Study: Israeli Arabs hospitalized in Israel recognize an affinity with Israel

Study conducted by an Israeli hospital determined that the parents of Israeli Arab children, that have been treated in Israeli hospitals, feel a stronger sense of loyalty with the State of Israel. 

By Rotem Elizera 


Despite all the rifts in the Israeli society, there is one place where we’re all equal: The hospital. 

Hamas leader Ismail Haniyeh with his granddaughter, who was hospitalized at the Schneider Children’s Medical Center in 2013. (The study apparently does not apply to him or his ilk that became mega-millionaires perpetuating the Arab-Israel conflict.)

When it comes to sick children, the feeling of solidarity between the patients and their family members from all ends of society is even deeper, and they all feel the same concern for the sick child. As a result, a new study shows, parents of Arab children hospitalized in Israel feel a stronger sense of solidarity with the State. 

The research, which was conducted at the Schneider Children’s Medical Center by Rudaina Badir, a PhD student and teacher from the hospital’s educational center, found a significant difference in the reinforcement of Israeli identity among parents of children from the Arab society who have been hospitalized in an Israeli medical center compared to parents of children who have not been hospitalized.

The study was conducted in a bid to understand the contribution of the interaction and shared experience between the hospital walls to the reinforcement of Arab and Israeli identity among Arab parents whose children have been hospitalized in Israel. 

‘Hospital serves as a bridge to peace’

The study included 62 parents from the Arab society whose children were hospitalized in an Israeli medical center, and 32 parents from the Arab sector whose children were not hospitalized in an Israeli medical center as a control group.

All parents from the Arab society whose children had been hospitalized in Israel filled questionnaires at the beginning and end of their child’s hospitalization. Parents in the control group filled questionnaires simultaneously.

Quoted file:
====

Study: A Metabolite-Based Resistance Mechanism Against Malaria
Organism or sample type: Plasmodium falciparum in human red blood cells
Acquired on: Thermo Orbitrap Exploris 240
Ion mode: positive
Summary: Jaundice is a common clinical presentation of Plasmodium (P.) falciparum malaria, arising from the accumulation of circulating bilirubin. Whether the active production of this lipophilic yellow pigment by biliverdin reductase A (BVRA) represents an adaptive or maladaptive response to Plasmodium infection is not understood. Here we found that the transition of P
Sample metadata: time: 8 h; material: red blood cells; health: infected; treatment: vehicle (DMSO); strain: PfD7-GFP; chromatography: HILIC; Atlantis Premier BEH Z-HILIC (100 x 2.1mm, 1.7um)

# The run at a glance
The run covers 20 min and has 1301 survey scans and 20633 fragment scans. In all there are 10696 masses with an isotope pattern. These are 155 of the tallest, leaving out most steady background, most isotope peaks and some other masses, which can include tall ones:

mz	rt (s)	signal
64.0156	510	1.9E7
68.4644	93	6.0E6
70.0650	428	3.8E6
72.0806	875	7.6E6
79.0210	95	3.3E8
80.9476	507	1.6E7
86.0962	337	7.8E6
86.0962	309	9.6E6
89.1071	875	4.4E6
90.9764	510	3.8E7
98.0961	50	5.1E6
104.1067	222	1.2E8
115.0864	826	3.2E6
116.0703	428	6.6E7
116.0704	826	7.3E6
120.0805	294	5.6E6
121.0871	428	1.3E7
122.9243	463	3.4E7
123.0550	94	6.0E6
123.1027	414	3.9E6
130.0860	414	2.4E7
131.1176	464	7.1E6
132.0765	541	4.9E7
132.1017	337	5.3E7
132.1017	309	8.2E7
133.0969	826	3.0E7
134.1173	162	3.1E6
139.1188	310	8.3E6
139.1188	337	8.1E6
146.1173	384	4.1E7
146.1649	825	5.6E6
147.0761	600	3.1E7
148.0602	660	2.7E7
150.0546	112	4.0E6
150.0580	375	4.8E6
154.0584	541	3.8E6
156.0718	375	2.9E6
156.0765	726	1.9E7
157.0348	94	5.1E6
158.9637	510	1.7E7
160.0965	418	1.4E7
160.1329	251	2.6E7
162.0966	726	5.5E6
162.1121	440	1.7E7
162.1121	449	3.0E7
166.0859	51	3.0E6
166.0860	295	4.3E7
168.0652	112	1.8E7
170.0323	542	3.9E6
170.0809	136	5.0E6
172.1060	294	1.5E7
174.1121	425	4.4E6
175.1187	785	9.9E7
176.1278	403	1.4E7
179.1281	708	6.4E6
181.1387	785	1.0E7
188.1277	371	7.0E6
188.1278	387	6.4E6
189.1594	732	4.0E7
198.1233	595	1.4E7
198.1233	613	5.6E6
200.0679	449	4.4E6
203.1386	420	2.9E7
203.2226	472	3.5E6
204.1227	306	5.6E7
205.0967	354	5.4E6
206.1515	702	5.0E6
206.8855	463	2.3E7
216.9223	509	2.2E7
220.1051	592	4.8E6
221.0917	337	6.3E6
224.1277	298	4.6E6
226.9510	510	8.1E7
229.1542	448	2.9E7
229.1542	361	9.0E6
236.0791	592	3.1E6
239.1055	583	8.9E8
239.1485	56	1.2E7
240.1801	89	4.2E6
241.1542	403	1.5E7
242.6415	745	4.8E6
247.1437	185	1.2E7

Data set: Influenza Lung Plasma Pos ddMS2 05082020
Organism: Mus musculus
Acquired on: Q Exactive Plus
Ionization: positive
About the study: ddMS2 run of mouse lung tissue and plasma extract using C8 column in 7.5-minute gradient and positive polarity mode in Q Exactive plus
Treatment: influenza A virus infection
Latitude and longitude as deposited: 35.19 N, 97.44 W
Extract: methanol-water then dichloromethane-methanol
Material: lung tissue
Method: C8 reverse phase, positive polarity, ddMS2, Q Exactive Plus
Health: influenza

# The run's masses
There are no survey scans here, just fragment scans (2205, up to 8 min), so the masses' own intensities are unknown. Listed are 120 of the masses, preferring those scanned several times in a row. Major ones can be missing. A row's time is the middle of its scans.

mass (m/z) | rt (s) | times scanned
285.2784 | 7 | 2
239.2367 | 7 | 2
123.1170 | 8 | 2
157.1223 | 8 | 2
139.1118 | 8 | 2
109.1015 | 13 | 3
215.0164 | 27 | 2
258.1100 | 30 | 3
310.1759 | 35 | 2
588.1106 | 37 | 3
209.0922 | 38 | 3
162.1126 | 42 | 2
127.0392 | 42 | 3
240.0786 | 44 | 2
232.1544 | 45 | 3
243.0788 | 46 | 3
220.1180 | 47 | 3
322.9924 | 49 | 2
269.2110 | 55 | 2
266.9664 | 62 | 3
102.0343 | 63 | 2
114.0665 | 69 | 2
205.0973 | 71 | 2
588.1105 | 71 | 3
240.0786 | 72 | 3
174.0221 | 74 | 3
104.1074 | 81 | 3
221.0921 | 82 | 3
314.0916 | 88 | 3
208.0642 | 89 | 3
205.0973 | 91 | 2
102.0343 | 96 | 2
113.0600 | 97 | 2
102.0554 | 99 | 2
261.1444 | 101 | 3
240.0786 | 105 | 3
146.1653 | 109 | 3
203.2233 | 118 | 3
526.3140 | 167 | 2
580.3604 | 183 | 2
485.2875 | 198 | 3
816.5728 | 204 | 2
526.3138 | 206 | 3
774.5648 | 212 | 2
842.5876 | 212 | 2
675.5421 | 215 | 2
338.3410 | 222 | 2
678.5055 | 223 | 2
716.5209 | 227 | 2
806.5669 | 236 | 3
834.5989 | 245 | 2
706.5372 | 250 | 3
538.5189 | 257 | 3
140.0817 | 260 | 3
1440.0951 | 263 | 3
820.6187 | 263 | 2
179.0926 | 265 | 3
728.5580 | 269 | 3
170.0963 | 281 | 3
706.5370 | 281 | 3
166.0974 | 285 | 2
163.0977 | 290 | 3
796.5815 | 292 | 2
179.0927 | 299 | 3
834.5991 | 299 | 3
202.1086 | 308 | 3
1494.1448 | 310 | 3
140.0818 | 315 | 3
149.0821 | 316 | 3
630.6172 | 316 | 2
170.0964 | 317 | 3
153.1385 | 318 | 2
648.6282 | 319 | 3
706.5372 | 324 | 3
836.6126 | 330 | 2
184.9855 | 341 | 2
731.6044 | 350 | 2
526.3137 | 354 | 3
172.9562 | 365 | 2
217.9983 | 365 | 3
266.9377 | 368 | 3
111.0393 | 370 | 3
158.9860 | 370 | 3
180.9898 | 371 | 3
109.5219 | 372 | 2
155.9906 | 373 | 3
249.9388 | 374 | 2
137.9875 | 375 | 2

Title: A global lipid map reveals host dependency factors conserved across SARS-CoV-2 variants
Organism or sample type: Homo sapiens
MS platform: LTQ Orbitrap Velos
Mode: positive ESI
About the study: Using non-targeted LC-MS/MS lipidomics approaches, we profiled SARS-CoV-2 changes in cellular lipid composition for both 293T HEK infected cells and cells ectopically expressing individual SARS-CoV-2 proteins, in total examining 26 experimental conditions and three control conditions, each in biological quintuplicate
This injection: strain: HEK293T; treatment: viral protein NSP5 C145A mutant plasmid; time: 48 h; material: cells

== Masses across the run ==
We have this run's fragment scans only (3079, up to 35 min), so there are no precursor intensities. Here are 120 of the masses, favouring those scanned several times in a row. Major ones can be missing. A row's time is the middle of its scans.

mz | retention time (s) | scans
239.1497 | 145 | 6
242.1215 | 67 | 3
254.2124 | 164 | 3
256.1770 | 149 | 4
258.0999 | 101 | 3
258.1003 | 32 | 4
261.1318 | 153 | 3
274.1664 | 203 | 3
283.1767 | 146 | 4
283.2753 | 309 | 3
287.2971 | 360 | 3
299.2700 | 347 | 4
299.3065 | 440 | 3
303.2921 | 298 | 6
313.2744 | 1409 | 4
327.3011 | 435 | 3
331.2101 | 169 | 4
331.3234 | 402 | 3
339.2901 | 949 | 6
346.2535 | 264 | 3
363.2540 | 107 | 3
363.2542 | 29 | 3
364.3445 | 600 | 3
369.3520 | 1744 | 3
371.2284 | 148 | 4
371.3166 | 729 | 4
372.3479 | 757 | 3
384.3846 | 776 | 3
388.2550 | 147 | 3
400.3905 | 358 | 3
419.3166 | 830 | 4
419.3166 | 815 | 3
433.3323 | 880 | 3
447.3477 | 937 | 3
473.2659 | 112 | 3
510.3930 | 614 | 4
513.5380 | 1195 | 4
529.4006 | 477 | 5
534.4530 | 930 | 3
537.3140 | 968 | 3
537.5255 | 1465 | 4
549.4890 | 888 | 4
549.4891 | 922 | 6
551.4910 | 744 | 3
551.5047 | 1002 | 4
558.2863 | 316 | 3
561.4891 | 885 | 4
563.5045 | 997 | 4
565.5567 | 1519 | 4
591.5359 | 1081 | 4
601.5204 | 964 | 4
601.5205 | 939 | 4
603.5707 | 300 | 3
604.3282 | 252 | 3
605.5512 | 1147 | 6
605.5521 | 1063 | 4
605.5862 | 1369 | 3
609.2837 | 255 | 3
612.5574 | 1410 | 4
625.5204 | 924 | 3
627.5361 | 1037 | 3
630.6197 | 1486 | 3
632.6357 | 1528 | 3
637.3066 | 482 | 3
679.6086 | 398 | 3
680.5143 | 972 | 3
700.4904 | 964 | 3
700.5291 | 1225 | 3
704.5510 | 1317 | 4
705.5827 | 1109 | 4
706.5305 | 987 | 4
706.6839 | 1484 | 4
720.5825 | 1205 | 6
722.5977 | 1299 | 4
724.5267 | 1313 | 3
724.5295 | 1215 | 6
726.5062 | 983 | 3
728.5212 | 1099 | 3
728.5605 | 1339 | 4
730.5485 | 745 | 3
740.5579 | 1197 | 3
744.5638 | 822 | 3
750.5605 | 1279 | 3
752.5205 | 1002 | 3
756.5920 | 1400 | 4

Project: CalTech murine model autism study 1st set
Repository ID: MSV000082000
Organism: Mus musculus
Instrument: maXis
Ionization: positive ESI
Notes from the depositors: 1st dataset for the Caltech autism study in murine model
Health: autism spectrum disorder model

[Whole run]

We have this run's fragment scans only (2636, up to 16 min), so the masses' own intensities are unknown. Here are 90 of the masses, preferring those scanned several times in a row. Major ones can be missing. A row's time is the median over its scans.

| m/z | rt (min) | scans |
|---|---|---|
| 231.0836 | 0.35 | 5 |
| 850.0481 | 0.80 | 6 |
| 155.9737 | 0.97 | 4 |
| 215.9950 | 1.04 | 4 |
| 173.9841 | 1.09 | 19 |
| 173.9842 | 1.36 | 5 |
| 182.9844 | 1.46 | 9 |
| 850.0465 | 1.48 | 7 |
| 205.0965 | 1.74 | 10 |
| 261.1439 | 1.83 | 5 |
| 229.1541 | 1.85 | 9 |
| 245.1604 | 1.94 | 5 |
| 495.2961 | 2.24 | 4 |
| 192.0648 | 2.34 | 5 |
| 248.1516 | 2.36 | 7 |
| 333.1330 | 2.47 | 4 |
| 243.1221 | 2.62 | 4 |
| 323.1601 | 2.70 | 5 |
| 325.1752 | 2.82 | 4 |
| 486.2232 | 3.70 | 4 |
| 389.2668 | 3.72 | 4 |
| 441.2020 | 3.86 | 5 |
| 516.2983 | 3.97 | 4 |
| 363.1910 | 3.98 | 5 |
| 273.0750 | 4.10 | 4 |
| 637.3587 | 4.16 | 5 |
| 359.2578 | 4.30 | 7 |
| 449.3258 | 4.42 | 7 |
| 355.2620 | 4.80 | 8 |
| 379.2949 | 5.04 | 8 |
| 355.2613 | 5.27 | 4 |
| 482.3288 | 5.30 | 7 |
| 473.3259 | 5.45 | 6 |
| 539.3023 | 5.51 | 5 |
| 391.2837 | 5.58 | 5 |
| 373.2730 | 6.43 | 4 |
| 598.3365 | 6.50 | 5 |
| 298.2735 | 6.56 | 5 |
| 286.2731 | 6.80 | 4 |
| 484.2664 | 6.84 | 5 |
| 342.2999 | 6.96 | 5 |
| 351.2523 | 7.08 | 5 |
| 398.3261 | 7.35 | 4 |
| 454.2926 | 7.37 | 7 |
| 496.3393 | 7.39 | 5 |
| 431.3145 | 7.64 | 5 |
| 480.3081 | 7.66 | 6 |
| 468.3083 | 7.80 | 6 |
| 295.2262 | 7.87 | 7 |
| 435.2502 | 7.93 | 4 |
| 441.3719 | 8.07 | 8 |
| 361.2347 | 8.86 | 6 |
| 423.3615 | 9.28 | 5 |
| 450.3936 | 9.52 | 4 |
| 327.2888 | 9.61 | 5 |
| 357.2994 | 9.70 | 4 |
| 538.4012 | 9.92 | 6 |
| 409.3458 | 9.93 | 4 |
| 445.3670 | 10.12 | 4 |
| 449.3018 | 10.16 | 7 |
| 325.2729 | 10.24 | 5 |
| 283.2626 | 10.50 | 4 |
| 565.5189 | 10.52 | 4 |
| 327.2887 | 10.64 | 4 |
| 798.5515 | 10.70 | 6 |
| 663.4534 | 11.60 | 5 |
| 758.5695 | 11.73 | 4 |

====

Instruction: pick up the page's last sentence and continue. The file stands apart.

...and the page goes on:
The research findings pointed to a significant difference between the two groups of parents in terms of the reinforcement of Israeli identity and reduction of Arab identity. 

The length of the treatment was also found to be significant in terms of these feelings of identity among the parents. In addition, the findings pointed to a link between the parents’ hospitalization experience and satisfaction and their feelings of Israeli identity. 

The study was conducted as part of the work of Schneider’s Education Center, headed by Maskit Shochat, which deals with the intercultural discourse as part of the educational discourse with the hospitalized children and their families. The research strengthens the importance of the educational research and the need to understand the unique needs of each nation.

According to the hospital’s spokesperson, “Schneider is a medical center which raises the banner of serving as a bridge to peace and treating children regardless of their religion, race or nationality. Out of this perception, the hospital staff speaks many languages and the signs in the hospital are in Hebrew, English and Arabic. Children from many countries in the world arrive at the hospital for medical treatment.”


View original Ynet publication at:,7340,L-4690567,00.html